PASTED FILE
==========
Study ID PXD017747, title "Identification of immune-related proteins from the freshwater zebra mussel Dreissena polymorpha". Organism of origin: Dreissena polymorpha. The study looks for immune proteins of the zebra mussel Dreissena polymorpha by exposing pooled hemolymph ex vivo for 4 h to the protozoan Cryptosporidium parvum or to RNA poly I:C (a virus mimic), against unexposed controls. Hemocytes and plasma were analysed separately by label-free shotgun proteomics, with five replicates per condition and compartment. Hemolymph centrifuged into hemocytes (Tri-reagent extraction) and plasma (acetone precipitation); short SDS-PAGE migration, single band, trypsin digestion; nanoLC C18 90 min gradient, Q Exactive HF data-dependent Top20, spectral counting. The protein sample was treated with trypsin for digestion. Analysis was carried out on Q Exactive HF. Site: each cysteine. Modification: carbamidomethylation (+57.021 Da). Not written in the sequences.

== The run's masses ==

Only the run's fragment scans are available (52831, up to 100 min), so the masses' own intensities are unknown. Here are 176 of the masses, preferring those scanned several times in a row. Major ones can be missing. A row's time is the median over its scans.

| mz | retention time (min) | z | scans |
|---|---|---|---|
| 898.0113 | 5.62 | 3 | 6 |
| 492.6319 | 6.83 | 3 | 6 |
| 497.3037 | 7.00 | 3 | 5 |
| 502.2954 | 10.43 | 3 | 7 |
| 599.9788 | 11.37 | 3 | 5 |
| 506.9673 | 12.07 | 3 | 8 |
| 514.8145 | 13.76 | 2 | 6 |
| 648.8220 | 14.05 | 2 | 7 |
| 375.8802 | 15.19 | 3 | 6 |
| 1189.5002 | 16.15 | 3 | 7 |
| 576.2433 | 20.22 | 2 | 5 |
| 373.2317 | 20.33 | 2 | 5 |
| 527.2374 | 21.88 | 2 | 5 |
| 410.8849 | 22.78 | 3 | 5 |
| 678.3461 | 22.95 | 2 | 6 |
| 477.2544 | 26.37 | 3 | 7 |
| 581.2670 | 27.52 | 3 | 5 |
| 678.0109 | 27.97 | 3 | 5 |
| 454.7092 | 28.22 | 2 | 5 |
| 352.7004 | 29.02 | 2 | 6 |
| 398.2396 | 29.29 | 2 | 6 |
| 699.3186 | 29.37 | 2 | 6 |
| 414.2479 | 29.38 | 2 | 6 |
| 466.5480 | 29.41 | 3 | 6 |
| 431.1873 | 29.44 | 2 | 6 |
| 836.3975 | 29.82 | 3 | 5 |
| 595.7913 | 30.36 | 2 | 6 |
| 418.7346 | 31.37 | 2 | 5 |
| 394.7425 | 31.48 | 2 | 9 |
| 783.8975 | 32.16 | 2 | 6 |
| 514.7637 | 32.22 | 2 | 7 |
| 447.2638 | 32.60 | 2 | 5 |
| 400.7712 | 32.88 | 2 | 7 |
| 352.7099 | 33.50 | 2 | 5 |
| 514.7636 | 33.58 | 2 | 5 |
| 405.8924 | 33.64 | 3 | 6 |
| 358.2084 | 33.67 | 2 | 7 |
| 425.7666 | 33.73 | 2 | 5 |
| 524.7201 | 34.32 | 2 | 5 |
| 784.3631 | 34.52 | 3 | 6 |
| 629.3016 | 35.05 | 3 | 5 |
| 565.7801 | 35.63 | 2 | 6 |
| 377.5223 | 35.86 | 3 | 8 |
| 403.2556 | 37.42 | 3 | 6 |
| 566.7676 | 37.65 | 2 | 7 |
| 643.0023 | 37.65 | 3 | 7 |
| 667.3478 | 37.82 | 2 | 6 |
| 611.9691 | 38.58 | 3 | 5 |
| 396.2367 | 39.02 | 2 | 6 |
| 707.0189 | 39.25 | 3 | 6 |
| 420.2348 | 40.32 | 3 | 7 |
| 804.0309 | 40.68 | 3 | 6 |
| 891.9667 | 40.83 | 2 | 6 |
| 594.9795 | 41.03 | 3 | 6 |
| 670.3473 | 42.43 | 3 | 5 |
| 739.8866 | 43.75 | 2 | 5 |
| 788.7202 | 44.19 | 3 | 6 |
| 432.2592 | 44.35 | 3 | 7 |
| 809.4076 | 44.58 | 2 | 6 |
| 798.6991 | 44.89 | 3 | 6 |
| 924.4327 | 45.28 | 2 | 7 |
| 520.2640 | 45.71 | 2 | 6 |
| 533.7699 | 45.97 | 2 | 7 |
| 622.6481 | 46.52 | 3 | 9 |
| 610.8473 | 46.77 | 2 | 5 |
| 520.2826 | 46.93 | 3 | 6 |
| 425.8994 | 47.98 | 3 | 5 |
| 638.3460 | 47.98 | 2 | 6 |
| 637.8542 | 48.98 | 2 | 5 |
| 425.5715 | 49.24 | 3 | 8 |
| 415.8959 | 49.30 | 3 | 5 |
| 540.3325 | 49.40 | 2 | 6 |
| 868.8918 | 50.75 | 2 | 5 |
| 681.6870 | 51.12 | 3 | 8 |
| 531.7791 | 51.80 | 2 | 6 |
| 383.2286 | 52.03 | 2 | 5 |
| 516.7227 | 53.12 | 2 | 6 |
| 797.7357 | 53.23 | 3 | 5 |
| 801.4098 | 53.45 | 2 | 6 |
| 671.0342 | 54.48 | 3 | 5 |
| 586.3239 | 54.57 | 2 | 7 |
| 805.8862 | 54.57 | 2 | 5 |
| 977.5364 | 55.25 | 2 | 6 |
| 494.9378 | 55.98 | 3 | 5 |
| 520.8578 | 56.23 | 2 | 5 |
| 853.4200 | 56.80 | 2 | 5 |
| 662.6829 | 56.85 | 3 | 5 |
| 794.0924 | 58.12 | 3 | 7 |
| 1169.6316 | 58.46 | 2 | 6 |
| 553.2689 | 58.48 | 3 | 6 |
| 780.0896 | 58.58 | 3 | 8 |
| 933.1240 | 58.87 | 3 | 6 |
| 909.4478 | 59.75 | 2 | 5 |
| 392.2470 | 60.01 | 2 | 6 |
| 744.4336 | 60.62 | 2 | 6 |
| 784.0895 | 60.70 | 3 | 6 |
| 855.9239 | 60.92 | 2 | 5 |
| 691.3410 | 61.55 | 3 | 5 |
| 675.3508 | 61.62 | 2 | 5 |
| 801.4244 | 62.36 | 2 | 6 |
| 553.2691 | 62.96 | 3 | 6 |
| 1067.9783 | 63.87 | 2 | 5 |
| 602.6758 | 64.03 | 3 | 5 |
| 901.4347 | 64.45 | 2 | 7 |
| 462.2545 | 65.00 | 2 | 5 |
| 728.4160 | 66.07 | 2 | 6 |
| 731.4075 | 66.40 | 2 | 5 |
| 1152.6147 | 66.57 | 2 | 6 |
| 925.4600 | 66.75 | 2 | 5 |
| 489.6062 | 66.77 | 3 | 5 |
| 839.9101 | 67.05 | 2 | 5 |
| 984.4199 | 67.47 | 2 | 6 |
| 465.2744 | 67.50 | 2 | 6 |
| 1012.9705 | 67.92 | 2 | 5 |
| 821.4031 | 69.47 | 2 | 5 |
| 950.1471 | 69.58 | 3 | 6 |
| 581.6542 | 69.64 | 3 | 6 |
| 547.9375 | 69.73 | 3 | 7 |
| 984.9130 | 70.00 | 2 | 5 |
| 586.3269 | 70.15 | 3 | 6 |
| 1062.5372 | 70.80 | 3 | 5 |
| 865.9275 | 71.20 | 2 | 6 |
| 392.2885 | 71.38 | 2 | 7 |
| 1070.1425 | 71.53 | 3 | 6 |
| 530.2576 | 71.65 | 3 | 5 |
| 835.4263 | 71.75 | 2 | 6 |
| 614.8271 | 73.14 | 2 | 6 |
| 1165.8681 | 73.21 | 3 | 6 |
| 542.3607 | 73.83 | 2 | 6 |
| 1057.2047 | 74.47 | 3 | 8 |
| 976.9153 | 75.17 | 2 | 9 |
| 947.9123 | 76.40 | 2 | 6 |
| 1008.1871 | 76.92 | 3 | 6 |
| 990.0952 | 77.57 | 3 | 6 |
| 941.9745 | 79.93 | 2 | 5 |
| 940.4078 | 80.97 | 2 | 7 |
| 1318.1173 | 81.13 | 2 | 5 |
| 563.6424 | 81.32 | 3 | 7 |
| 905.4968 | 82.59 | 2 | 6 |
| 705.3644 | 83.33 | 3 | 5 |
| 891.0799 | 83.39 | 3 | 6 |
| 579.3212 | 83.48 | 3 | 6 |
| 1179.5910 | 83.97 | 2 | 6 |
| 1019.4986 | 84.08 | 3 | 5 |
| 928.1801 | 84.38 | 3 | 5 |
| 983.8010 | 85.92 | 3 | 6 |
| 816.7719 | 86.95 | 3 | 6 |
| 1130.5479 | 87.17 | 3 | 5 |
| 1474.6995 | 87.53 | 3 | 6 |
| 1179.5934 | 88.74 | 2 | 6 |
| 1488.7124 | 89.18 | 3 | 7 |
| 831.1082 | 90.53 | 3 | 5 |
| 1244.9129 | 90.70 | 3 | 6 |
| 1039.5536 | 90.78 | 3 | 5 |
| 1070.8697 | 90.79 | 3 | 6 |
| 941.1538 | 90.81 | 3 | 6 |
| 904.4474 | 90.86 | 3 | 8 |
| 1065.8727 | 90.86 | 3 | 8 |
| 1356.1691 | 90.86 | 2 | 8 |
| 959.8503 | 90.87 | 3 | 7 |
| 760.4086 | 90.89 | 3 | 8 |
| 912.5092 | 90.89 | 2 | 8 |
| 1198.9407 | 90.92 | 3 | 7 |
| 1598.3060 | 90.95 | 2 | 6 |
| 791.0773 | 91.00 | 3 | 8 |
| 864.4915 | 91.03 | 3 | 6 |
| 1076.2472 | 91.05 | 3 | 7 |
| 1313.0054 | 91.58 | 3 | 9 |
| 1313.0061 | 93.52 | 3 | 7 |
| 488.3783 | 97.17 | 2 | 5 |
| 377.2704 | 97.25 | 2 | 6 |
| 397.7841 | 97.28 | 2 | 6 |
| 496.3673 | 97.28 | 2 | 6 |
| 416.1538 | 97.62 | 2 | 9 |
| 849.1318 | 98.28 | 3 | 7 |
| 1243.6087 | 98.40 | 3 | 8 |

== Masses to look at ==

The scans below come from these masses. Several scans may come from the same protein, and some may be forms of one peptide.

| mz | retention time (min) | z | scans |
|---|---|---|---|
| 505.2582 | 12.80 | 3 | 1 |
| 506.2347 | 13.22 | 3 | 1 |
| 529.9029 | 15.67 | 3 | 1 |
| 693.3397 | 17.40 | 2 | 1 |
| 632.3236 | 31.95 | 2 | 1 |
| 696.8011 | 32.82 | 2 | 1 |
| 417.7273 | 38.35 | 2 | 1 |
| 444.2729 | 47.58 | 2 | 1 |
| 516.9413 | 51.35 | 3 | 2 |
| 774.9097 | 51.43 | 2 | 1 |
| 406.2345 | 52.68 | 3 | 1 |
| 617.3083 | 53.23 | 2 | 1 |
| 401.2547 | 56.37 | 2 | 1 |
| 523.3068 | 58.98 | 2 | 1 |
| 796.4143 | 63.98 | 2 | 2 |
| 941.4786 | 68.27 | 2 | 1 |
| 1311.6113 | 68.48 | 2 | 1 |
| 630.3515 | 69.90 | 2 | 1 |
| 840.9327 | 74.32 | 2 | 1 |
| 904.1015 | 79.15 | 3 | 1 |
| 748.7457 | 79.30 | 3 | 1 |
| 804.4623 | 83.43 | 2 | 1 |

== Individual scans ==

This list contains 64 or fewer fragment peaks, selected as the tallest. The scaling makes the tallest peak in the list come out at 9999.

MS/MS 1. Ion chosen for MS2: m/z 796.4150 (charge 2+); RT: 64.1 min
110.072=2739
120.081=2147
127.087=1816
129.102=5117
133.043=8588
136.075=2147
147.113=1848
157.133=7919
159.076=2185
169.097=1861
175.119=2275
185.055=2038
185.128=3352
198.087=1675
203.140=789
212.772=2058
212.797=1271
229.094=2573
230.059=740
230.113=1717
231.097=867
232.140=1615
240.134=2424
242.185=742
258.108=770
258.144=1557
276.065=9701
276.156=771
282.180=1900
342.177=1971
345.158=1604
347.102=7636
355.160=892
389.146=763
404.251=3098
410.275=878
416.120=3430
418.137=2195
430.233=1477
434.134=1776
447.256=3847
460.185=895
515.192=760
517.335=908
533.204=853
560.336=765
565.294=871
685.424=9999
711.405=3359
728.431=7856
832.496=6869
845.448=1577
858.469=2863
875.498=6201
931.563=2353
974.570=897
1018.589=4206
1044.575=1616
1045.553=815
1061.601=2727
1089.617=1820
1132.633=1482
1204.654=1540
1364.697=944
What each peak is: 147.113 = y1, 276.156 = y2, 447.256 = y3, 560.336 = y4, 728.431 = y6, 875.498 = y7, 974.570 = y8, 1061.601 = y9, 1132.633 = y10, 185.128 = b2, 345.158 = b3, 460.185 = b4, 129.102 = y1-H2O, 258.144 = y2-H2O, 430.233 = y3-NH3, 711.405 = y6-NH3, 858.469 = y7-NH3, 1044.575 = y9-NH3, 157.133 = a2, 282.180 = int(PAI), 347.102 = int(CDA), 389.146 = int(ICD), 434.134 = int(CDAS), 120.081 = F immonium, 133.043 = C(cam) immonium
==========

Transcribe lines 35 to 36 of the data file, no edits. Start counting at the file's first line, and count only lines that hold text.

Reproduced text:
| 783.8975 | 32.16 | 2 | 6 |
| 514.7637 | 32.22 | 2 | 7 |